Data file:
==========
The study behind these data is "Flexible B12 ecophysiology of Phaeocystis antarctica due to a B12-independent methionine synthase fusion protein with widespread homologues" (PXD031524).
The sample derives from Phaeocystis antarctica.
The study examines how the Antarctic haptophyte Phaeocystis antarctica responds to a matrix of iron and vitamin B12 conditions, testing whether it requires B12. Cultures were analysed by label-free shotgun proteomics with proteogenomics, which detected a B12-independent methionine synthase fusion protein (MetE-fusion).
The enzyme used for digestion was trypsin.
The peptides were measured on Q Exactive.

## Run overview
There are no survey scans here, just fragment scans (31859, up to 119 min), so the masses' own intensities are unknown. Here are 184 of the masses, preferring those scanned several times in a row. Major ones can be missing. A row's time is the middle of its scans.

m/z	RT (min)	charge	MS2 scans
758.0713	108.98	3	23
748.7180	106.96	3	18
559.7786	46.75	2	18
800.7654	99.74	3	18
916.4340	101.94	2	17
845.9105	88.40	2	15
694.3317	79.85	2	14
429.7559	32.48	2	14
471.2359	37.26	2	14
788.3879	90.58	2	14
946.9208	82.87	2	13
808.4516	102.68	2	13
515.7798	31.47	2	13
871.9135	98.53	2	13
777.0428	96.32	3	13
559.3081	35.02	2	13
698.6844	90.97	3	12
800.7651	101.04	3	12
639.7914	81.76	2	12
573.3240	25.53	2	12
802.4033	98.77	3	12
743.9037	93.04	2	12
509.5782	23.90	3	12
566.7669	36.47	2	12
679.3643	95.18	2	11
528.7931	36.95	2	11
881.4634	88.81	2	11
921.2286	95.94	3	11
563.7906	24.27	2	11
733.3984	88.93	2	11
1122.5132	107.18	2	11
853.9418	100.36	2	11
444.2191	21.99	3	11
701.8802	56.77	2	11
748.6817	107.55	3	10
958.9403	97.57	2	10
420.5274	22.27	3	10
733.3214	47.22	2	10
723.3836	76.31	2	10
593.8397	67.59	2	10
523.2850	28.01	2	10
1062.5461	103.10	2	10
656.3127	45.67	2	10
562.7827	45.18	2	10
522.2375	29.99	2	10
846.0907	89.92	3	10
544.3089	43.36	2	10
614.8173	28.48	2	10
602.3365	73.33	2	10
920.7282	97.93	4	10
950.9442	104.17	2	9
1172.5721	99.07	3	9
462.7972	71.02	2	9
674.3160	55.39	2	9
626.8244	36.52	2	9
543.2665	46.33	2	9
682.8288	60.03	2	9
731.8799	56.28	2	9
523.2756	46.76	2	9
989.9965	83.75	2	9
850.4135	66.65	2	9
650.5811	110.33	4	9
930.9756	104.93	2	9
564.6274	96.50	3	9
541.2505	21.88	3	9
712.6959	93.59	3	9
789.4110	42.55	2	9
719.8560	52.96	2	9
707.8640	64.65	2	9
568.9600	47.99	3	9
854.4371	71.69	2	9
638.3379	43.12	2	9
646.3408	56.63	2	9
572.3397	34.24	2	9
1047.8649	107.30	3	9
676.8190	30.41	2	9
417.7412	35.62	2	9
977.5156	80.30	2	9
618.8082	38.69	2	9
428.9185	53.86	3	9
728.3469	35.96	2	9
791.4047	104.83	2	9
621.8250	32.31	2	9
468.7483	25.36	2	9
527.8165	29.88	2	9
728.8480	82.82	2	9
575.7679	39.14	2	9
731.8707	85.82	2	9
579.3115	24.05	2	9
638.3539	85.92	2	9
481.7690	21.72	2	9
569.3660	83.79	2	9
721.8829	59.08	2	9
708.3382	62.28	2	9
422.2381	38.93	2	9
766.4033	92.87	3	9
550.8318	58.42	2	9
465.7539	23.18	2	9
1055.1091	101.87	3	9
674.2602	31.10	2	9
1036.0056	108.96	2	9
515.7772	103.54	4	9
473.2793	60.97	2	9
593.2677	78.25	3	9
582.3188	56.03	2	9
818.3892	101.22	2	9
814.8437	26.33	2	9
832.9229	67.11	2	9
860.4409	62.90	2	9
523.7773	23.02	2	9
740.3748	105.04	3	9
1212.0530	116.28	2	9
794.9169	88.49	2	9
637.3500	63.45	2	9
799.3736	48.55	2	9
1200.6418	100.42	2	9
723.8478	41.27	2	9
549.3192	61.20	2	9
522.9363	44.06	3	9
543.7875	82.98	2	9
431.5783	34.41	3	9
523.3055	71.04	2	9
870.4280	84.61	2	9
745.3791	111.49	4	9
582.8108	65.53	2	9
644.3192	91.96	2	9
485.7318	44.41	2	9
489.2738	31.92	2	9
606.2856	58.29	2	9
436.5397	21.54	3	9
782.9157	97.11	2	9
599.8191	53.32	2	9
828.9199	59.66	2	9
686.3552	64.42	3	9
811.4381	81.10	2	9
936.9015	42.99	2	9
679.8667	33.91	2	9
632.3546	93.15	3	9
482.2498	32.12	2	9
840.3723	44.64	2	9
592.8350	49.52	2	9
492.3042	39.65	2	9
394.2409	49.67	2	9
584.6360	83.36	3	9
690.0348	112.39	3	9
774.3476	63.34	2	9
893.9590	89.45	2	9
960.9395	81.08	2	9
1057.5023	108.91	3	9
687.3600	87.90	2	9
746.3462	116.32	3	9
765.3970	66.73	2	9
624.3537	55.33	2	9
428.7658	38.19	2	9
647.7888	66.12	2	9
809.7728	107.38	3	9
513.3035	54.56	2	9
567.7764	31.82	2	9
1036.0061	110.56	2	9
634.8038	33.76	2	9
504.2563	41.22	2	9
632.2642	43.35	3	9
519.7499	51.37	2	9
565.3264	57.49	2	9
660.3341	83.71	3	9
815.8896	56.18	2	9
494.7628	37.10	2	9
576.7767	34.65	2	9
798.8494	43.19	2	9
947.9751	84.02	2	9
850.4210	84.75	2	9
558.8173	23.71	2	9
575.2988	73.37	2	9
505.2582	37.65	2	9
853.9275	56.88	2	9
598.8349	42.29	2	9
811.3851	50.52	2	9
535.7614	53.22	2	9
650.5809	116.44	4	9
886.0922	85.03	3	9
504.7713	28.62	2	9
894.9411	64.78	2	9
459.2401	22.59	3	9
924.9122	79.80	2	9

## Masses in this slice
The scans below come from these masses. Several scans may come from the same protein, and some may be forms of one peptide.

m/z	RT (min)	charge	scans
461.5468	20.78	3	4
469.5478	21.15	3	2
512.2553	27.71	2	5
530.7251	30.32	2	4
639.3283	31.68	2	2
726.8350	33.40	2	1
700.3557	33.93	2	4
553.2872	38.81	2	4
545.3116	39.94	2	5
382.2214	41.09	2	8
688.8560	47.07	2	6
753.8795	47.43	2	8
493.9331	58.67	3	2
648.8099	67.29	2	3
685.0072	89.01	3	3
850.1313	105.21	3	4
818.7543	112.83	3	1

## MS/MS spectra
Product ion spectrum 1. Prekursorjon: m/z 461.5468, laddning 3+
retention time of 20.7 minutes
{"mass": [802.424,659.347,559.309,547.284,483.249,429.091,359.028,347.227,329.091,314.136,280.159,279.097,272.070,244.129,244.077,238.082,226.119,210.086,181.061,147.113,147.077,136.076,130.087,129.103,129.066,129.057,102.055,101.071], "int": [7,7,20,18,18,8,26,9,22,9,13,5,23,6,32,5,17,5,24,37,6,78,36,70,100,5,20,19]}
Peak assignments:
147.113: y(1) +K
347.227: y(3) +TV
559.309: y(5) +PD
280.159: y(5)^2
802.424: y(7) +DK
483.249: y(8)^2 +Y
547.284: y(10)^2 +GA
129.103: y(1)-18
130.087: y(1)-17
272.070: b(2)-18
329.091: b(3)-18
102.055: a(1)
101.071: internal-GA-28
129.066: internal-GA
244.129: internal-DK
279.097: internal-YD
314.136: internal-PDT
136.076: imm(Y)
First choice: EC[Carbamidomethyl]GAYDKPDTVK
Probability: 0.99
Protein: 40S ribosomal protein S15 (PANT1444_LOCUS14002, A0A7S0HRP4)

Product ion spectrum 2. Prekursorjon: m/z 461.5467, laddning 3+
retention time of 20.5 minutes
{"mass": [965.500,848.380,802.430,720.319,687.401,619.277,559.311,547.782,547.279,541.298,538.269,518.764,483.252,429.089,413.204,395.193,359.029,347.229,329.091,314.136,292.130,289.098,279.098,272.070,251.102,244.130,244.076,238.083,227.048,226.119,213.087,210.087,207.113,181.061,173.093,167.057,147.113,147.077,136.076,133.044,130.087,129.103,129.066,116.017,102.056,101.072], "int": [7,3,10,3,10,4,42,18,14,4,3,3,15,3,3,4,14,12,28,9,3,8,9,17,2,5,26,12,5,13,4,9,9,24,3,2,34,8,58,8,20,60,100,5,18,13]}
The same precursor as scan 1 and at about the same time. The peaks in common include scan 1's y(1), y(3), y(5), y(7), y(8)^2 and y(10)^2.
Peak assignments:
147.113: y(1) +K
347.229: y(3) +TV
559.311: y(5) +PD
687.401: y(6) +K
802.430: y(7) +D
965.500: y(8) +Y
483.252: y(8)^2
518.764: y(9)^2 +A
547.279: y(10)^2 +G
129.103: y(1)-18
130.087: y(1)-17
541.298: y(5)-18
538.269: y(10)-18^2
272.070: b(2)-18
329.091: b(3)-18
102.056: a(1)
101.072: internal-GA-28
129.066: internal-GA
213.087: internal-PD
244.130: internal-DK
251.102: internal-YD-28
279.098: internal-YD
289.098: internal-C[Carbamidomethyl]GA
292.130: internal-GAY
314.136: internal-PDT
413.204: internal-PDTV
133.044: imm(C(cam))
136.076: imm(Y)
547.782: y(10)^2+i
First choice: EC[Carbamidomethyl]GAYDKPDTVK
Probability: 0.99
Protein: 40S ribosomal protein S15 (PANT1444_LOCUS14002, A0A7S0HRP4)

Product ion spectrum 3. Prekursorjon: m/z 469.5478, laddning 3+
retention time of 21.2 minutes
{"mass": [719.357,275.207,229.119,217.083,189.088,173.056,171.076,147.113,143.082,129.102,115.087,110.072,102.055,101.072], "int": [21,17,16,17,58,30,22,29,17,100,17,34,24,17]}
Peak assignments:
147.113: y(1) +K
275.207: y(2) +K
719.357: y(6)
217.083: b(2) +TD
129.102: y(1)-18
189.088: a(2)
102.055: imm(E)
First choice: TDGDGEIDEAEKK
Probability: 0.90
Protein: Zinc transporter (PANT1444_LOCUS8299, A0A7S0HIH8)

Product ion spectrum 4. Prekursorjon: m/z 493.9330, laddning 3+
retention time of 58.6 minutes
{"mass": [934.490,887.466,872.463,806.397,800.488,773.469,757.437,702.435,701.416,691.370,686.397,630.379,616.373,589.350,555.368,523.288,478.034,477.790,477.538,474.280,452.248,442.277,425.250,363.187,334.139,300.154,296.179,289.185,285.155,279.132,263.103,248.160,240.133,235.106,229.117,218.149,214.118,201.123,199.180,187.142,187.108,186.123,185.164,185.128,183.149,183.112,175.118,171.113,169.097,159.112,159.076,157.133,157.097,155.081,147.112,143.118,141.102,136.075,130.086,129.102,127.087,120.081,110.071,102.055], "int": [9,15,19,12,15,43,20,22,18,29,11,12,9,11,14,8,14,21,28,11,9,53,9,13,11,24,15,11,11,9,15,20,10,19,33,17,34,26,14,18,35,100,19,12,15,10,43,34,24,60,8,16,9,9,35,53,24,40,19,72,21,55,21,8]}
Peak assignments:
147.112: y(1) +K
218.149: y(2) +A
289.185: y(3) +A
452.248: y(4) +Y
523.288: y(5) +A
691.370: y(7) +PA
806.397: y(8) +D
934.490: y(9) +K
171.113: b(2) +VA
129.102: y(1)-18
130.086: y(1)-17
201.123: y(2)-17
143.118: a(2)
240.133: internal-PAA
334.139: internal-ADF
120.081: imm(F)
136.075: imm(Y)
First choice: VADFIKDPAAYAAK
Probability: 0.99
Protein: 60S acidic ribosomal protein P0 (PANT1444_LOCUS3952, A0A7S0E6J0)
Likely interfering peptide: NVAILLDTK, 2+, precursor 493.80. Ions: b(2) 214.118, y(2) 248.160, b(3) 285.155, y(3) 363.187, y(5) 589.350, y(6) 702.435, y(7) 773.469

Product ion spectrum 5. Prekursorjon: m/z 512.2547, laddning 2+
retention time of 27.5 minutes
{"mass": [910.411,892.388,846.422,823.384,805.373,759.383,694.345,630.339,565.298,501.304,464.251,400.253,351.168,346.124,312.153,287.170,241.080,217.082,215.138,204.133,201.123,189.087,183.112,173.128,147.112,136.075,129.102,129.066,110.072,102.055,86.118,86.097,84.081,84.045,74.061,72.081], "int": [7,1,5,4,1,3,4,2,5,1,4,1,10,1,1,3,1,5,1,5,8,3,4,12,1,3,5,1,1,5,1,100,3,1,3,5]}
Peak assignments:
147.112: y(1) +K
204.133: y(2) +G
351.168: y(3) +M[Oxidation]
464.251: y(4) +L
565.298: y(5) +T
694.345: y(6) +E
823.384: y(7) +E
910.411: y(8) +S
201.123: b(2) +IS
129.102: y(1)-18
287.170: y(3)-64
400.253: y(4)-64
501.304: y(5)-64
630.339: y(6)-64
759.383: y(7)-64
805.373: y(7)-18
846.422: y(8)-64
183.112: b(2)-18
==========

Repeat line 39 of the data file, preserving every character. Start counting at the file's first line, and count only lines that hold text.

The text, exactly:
1122.5132	107.18	2	11